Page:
The lack of anyone in mainstream media to offer criticism – spare me Charred Finn and Pissant Reimer, PR flacks under the guise of media critics – enables this. Paraphrasing Finn as done on the late Boston Sports Media is a family. A Crime Family.

Glenn Ordway was smug Senator Geary after meeting Michael in Tahoe. I’m not saying he murdered a prostitute in a brothel, caller; I’m just asking the question. (That’s how you do it, right, Glenn?)

“Here’s the thing Mister Corleone; you can never have, enough pitching!”

Ordway was a man with no term limits in a one-party state. Never as smart as he thought, Ordway was caught off guard and gassed for Mike Fucking Salk at the end of his first run at EEI. He was relegated to the internet – a platform he once mocked – to do shows with guests bribed with expired gift cards.

OMF Ordway 2.0 never mattered. He was handed a guaranteed contract given by inept, desperate Entercom management, and he mailed it in daily. Ordway 2.0 was Pablo Sandoval.

LJ loves Glenn, he really does, Craig.

Ordway is the Godfather of modern Sports Media in Boston. That’s not a compliment.


He double-dipped on his duplicity by going all-in on a ticket scalping scheme with his friend/co-host Fred Smerlas in the mid-nineties with the “Patriots Tailgate” glorified tent at Rodman Ford – a vendor Ordway had in his hip pocket – where they marked up tickets to Parcells/Bledsoe era games at Foxboro Stadium by multiples of multiples in exchange for lukewarm hot dogs and potato salad while Steve DeOssie sweated on patrons inhaling his cigar smoke.

Ordway was a staunch Bledsoe over Brady guy and mocked his audience for suggesting otherwise. Good call, Fredo.

(040308, Boston, MA) the man of the hour Glenn Ordway at the annual Whiney Awards hosted by Glenn Ordway at the Wang theater. Thursday, April 03, 2008. (Staff photo by Stuart Cahill)

Ordway gave Dan Shaughnessy and Ron Borges additional prominent platforms. He did the same for Alex Reimer and John Tomase. Two-thirds of the Unholy Trinity of current Boston radio, Michael Felger and Tony Massarotti, were regulars on the old Big Show. The Big Show was dreadful performance art. Facts didn’t matter, strawmen and fabricated narrativez did. The Whiner Line existed in no small part because the hosts weren’t funny or smart enough to create their own material. Ordway made a living for close to 50 years making fun of athletes, managers, coaches, and GMs, yet when BSMW’s Bruce Allen offered mild, thoughtful criticism of him on a website Glenn claimed nobody read, he would spend segments railing against Bruce and his Boston Sports Media Watch site. No one was more thin-skinned than the Big O.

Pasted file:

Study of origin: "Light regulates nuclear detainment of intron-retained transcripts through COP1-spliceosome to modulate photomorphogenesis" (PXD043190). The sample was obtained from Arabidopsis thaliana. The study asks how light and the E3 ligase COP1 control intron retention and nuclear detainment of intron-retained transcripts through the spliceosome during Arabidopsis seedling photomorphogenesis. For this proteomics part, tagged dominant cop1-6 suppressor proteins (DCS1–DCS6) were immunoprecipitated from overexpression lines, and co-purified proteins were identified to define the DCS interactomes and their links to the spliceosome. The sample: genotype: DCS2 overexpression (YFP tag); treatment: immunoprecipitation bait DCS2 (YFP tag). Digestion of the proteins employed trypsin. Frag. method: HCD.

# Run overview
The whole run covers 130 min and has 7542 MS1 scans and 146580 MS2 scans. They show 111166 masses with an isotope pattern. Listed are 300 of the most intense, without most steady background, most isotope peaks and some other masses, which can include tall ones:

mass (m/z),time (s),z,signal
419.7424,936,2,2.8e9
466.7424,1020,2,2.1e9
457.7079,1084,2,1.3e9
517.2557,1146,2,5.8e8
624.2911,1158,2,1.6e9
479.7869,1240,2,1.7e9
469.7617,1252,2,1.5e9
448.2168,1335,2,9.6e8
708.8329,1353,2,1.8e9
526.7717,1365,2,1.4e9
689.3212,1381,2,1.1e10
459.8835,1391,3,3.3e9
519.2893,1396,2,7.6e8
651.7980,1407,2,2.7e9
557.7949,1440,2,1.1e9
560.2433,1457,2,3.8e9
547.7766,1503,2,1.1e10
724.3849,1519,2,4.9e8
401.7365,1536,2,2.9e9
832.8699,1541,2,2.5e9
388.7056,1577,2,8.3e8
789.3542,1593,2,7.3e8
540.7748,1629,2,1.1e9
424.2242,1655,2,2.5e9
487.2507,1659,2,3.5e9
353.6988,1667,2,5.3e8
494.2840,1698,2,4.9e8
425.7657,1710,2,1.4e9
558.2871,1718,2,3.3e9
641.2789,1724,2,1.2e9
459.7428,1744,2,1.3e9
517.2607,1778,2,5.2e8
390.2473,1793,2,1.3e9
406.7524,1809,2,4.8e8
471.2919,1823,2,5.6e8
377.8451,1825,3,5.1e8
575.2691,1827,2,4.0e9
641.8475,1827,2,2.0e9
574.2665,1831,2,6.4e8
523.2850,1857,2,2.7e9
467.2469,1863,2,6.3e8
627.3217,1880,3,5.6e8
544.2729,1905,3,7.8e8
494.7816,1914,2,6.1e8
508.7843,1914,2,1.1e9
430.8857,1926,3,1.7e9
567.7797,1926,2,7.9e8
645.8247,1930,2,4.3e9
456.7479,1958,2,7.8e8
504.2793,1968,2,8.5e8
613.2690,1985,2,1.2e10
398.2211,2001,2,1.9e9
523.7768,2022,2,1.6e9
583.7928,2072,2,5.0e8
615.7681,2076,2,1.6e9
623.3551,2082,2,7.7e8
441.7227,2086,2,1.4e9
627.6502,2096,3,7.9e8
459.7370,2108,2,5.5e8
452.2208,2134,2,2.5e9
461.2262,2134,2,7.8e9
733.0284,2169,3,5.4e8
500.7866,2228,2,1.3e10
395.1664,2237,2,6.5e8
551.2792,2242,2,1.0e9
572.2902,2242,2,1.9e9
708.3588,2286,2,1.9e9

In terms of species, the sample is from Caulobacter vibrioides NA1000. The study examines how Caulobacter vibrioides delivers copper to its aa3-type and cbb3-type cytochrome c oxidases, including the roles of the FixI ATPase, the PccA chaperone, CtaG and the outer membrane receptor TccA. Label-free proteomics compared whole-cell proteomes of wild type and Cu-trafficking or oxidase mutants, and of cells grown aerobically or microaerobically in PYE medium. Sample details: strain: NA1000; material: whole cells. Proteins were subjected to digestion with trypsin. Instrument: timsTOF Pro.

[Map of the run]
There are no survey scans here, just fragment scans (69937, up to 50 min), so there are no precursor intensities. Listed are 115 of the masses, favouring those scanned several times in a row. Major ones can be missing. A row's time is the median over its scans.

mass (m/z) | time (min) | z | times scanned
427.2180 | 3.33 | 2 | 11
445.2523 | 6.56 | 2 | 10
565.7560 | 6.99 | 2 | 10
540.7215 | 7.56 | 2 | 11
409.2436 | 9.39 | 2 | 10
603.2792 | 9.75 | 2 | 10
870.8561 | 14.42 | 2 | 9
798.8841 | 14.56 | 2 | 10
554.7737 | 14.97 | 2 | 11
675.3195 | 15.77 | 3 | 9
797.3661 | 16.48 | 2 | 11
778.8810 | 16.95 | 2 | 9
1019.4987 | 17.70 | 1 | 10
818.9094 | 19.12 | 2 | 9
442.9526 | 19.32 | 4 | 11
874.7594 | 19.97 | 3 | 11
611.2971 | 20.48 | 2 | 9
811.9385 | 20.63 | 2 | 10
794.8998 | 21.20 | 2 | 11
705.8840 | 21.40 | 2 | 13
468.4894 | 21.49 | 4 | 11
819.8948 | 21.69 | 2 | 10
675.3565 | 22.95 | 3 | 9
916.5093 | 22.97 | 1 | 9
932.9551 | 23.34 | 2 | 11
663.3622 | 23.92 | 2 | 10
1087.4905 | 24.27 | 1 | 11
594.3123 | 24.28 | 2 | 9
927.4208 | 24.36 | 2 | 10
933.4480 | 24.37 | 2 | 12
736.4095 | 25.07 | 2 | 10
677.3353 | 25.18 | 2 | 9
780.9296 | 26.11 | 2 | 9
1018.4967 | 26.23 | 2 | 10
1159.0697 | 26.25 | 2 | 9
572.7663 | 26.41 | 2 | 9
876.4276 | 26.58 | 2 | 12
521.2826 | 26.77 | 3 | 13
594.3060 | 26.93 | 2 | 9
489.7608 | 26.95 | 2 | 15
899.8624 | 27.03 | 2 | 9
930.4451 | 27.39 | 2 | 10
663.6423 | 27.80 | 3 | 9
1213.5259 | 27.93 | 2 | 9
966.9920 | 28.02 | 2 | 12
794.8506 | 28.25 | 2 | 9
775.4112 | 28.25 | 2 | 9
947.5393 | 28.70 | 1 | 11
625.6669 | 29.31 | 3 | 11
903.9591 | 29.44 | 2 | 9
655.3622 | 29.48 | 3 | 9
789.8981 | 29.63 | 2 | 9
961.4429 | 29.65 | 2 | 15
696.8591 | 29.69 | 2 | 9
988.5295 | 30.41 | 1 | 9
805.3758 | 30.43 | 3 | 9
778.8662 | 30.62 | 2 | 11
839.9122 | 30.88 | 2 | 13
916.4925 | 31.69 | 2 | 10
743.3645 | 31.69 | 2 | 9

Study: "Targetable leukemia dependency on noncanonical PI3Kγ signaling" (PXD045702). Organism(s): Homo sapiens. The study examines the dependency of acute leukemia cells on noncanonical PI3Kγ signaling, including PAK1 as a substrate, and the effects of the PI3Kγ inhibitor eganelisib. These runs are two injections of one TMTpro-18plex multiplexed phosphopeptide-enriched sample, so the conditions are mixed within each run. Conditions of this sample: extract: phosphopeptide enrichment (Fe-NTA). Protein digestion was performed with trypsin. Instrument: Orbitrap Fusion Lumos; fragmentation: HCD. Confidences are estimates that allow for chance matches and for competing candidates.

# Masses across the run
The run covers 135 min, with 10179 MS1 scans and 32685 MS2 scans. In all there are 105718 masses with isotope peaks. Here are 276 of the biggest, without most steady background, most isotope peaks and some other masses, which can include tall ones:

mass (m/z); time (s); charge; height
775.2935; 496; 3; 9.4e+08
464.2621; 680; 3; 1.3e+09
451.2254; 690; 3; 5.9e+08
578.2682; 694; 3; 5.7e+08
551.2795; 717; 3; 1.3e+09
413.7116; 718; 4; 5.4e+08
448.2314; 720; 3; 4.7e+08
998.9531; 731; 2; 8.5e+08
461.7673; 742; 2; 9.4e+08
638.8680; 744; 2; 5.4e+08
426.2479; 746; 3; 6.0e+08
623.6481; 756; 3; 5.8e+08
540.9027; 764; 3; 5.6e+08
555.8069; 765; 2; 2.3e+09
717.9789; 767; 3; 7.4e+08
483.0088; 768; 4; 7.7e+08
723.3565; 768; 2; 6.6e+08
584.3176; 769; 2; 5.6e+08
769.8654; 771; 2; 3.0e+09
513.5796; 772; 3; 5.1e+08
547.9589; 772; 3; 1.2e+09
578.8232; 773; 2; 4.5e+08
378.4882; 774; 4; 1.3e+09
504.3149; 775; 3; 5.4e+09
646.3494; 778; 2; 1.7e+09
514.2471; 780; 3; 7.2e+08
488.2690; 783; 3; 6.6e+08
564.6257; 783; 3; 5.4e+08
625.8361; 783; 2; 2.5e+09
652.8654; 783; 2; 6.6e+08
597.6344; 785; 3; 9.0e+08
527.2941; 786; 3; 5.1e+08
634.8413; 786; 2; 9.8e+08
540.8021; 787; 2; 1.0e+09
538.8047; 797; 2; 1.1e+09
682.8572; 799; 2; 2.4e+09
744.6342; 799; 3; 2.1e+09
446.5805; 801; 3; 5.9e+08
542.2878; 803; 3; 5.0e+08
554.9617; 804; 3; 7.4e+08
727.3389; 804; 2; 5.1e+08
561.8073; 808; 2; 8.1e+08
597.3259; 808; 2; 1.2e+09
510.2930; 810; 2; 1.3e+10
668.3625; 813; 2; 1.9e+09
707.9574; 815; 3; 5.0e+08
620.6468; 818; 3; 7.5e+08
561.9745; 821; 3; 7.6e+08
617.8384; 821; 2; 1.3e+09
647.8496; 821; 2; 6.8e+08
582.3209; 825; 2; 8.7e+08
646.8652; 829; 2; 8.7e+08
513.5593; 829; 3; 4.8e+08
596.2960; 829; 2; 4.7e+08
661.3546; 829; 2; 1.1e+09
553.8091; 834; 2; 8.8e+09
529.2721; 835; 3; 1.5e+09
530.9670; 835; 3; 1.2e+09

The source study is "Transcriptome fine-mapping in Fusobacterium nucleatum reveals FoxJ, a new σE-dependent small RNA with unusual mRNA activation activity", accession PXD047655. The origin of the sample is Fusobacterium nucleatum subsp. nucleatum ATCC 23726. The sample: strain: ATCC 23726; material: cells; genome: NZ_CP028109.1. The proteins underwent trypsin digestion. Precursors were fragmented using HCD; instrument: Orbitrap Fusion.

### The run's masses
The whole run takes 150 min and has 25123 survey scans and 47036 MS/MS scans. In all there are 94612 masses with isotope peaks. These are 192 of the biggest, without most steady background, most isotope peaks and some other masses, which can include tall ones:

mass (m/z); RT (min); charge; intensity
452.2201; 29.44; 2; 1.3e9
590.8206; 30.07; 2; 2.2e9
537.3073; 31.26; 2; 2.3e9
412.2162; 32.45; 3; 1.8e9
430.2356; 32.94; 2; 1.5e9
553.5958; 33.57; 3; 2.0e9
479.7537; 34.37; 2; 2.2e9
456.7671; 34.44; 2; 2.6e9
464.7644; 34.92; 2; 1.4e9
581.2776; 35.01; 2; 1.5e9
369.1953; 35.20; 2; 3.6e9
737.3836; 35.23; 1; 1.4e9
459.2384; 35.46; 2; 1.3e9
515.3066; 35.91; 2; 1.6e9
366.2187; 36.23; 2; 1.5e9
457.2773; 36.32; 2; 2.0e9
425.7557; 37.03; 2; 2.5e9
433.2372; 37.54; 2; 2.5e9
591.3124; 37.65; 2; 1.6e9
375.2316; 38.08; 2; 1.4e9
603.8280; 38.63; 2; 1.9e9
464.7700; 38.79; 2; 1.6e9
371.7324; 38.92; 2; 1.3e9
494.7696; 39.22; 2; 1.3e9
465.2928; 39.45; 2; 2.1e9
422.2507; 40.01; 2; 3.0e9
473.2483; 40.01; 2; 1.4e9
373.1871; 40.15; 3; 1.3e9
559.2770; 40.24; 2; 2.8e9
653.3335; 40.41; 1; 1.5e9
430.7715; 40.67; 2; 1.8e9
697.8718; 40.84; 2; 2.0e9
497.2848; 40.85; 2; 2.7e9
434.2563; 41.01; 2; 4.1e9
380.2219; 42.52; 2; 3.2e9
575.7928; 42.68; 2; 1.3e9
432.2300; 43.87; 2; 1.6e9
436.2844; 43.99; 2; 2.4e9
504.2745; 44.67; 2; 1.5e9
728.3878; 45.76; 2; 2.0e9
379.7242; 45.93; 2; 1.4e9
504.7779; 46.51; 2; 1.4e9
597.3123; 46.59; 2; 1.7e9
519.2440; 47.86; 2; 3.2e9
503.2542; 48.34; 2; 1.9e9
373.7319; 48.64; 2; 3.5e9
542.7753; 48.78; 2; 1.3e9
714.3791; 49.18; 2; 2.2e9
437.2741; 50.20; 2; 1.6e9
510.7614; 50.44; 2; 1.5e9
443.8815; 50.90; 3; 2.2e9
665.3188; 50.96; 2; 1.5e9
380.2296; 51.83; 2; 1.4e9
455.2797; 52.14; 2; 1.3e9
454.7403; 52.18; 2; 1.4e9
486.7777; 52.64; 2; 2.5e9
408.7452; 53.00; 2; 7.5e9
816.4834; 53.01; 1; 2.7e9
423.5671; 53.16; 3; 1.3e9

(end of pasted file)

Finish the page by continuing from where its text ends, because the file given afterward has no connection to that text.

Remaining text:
Well, that didn’t work as planned.

Ordway the Program Director repeatedly killed Ordway the host, failing to see where media was headed as early as 2001 and derisively casting aside bloggers like Allen, Bill Simmons (I know, I know) and Dave Portnoy as losers in their mother’s basements. I’ll guess Ordway didn’t possess the self-awareness to see the irony when he was relegated to his wife’s attic for the Big Show Unfiltered podcast, which was less successful than The Gerry Callahan Q-Anon Hour sponsored by Shea Concrete, The Greg Bedard Podcast or Entitled Town.

Despite this, Ordway owns a house overlooking the ocean in Cohasset, proving a sucker is born every minute.

Ordway took a farewell tour when he got fired for Mike Salk 8.5 years ago,but yet again Ordway is getting thrown out on his ass due to illness: Listeners are sick of him. (Apologies for recycling a Howie Carr joke.) For most, getting fired again for underperformance after being replaced by Salkie and then being teamed with two ex-jocks on a fourth tier radio station would be shameful, but Glenn Ordway is incapable of shame.

OMF ‘is the sound you make when you see your show came in fourth, Again.

Ordway was an exceptional opportunist, give him that. He was an outrage profiteer, feasting on the misery of his customers. If that is a talent, he’s talented. If Ordway is the Godfather of anything, he’s the Godfather of Gaslighting.

He’s Exhibit A for the prosecution in the landmark Turn Off Your Radios case before the Massachusetts Supreme Judicial Court.

Seriously. Turn off your radios.